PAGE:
When engineers look to the natural world for inspiration, it always ends up in interesting discoveries and inspiring designs. Ki-Hun Jeong from the Korea Advanced Institute of Science & Technology is no different. He studied firefly lanterns to discover a way of increasing the amount of light an LED emits.
Along with a team of engineers, Jeong observed that on the outside of a firefly's lantern there is a surface of tiles which make up a nanostructure that allows more light to be emitted. In the Nano Letters the group released, they say:
Many animal species employ conspcious traits as courtship signals for successful mating. Fireflies utilize their bioluminescent light as visual courtship signals. In addition to efficient bioluminescent light emission, the structural compononents if the firefly latern also contribute to the enhancement of conspicuous optical signaling.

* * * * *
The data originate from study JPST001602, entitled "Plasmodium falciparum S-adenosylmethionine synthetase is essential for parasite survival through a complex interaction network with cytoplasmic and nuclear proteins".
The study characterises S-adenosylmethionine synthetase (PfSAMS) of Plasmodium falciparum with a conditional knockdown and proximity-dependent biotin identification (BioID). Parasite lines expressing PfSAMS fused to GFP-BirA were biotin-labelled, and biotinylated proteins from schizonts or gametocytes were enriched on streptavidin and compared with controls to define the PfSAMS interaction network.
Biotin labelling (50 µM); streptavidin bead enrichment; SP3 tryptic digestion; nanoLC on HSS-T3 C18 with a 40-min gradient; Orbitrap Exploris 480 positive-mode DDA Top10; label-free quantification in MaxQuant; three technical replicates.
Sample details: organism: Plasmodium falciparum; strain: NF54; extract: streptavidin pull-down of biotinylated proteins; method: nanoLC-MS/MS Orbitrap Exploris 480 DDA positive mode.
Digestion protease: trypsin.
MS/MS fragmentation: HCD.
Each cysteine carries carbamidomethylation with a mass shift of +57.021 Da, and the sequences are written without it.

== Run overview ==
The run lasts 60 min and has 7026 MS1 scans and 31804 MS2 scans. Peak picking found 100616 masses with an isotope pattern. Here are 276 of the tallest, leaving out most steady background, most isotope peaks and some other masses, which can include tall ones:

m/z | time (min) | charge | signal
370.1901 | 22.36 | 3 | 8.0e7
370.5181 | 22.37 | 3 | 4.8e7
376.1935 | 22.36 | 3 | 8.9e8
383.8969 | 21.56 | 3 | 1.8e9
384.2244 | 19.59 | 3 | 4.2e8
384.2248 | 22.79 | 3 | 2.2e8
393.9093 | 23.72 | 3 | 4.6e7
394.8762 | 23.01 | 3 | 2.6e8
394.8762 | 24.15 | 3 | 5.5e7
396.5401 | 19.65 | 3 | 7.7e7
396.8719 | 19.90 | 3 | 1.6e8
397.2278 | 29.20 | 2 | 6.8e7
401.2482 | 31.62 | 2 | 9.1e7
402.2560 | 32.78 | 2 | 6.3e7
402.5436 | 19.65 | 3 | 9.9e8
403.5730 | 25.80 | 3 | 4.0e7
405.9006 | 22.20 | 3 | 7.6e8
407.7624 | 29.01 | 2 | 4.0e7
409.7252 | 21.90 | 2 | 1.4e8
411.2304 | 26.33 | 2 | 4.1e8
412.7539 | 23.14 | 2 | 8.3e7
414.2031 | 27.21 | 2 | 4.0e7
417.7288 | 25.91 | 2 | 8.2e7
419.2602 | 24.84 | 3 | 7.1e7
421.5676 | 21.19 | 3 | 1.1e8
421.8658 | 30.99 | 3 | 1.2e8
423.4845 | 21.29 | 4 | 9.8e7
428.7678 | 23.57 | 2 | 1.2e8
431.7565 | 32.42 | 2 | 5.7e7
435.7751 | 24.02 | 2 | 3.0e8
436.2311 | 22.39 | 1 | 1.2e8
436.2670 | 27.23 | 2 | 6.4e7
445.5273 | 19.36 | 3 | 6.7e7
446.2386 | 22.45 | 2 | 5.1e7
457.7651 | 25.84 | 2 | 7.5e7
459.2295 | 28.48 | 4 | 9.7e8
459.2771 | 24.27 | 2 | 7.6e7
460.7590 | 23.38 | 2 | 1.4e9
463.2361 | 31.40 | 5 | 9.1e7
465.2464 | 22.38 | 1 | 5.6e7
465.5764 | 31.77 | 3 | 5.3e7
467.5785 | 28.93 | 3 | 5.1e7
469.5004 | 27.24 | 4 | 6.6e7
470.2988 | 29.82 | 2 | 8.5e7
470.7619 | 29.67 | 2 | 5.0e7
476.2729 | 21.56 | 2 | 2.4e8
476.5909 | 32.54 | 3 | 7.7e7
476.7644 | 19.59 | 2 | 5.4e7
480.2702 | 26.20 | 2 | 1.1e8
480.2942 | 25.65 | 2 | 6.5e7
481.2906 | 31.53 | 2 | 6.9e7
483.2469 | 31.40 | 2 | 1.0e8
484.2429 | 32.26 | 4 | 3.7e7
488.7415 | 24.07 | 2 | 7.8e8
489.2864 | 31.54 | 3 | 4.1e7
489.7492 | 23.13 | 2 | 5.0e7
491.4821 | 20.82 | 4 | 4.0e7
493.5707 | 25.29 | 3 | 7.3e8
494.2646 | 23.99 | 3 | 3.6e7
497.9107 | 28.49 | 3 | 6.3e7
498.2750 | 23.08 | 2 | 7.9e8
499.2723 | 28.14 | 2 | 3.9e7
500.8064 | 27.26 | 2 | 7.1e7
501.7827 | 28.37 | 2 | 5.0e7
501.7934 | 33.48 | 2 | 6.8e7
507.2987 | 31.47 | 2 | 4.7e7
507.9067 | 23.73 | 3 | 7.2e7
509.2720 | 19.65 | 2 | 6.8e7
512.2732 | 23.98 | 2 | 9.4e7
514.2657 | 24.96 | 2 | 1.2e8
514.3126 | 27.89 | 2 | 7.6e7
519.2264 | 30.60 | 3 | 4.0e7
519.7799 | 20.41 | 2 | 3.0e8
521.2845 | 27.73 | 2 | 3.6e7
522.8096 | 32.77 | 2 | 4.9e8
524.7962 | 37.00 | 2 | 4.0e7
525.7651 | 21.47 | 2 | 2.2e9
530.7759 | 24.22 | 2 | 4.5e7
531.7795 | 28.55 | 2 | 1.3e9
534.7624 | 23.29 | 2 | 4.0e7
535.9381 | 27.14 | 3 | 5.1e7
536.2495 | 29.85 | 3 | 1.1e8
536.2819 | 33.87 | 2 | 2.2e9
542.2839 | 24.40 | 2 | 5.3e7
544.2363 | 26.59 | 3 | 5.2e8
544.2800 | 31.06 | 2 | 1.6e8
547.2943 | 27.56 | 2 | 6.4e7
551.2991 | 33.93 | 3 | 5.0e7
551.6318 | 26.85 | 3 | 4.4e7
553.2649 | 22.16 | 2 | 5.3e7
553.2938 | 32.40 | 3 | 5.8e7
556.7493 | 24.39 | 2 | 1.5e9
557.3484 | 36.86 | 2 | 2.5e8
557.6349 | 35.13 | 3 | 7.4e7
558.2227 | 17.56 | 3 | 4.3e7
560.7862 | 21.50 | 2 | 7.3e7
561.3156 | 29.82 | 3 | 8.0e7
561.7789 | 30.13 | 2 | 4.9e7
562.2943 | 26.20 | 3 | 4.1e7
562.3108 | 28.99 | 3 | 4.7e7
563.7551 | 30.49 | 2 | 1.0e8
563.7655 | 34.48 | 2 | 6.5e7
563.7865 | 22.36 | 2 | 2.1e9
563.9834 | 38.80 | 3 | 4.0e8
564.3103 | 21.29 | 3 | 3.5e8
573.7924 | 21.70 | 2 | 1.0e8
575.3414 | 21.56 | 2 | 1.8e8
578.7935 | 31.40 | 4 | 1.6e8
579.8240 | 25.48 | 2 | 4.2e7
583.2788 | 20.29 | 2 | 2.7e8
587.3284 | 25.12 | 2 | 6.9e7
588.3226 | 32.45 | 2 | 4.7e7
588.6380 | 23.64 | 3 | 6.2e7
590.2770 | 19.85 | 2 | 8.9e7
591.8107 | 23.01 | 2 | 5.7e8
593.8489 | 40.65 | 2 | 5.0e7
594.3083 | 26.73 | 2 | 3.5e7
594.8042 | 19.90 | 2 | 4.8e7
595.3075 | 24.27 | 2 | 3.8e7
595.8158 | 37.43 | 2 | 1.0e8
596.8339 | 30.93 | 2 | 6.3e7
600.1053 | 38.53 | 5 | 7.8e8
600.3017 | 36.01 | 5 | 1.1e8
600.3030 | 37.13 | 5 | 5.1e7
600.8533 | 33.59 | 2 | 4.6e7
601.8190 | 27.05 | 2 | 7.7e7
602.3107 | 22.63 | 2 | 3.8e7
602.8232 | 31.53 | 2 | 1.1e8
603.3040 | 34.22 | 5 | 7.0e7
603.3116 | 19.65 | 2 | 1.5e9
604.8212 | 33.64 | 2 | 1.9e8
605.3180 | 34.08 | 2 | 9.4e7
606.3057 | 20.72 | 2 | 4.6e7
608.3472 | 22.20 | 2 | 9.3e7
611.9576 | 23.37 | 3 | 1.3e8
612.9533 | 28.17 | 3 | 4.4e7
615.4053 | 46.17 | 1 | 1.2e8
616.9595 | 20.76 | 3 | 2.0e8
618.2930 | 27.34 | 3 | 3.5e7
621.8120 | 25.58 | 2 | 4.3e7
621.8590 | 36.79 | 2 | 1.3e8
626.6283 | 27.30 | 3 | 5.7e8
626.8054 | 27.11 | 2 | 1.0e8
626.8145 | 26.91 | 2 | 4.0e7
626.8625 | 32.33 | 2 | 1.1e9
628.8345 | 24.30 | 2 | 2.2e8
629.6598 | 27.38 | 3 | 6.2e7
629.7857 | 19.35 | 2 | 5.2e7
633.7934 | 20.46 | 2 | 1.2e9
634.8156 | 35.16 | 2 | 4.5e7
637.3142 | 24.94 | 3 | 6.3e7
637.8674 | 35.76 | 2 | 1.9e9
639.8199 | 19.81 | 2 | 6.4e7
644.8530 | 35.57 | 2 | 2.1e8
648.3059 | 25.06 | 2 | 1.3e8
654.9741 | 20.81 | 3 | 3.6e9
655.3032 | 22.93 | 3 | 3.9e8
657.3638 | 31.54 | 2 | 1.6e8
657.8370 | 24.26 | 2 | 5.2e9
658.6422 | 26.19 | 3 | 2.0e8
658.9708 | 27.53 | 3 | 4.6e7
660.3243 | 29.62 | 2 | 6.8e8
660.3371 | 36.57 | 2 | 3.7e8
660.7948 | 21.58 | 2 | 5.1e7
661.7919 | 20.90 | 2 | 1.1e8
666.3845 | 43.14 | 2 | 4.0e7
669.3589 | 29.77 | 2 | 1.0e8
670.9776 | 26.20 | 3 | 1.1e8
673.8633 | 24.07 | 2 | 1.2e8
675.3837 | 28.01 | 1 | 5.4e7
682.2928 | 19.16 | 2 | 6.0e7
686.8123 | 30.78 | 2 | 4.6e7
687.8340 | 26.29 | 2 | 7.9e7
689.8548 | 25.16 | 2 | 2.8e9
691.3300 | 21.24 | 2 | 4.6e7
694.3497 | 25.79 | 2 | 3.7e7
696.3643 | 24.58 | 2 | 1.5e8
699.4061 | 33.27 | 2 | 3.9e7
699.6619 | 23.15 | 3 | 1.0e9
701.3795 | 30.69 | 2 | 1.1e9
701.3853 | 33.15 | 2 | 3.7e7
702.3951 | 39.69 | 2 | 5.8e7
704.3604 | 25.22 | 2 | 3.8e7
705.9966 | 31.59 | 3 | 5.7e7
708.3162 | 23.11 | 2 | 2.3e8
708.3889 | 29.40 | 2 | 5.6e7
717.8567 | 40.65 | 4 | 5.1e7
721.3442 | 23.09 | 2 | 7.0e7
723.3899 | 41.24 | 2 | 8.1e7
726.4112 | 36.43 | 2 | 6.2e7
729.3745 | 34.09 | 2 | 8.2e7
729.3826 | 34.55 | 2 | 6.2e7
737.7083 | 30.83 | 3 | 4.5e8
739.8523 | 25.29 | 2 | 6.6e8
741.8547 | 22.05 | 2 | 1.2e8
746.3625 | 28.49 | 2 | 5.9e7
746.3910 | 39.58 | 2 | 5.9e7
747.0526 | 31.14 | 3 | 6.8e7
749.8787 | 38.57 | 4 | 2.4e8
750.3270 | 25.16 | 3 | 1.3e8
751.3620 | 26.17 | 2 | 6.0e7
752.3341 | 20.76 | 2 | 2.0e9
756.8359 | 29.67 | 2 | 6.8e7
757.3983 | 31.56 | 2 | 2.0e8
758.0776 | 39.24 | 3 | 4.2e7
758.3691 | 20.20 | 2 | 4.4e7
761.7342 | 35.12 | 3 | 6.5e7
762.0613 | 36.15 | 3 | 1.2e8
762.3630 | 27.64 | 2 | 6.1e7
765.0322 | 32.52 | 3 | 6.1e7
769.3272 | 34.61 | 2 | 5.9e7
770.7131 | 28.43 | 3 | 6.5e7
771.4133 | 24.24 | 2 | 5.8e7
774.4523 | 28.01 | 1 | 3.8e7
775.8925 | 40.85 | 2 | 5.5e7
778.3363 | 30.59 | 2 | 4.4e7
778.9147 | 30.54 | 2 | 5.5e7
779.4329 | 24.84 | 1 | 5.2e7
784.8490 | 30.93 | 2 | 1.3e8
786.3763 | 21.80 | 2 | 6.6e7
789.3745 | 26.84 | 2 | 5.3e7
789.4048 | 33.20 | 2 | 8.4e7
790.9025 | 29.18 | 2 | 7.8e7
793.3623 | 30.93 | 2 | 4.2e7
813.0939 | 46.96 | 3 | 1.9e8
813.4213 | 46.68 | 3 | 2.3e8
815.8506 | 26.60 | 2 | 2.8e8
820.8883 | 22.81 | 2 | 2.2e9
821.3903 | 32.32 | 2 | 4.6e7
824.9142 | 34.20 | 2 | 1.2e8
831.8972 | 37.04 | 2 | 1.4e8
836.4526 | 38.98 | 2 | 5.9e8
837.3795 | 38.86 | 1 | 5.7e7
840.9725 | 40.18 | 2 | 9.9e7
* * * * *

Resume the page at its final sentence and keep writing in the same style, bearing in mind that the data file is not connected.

Recently, these firefly latern ultrastructures have attracted much interest and inspired highly efficient light management management approaches.
The team found that the hierarchical ultrastructures found in an actual firefly (Pyrocoelia rufa) emits a light that could be compared to our designed highly efficient organic light-emitting diode (OLED). Using the animal as an inspiration, they were able to formulate their own OLED with the microstructures similar to the natural design of the firefly to ensure OLED emitting light that is 61% stronger than current OLEDs.
Jeong hopes this discovery can lead to use in TV and cell phone displays. In theory, screens would emit more brightness but use less power than the current screens in the world do today.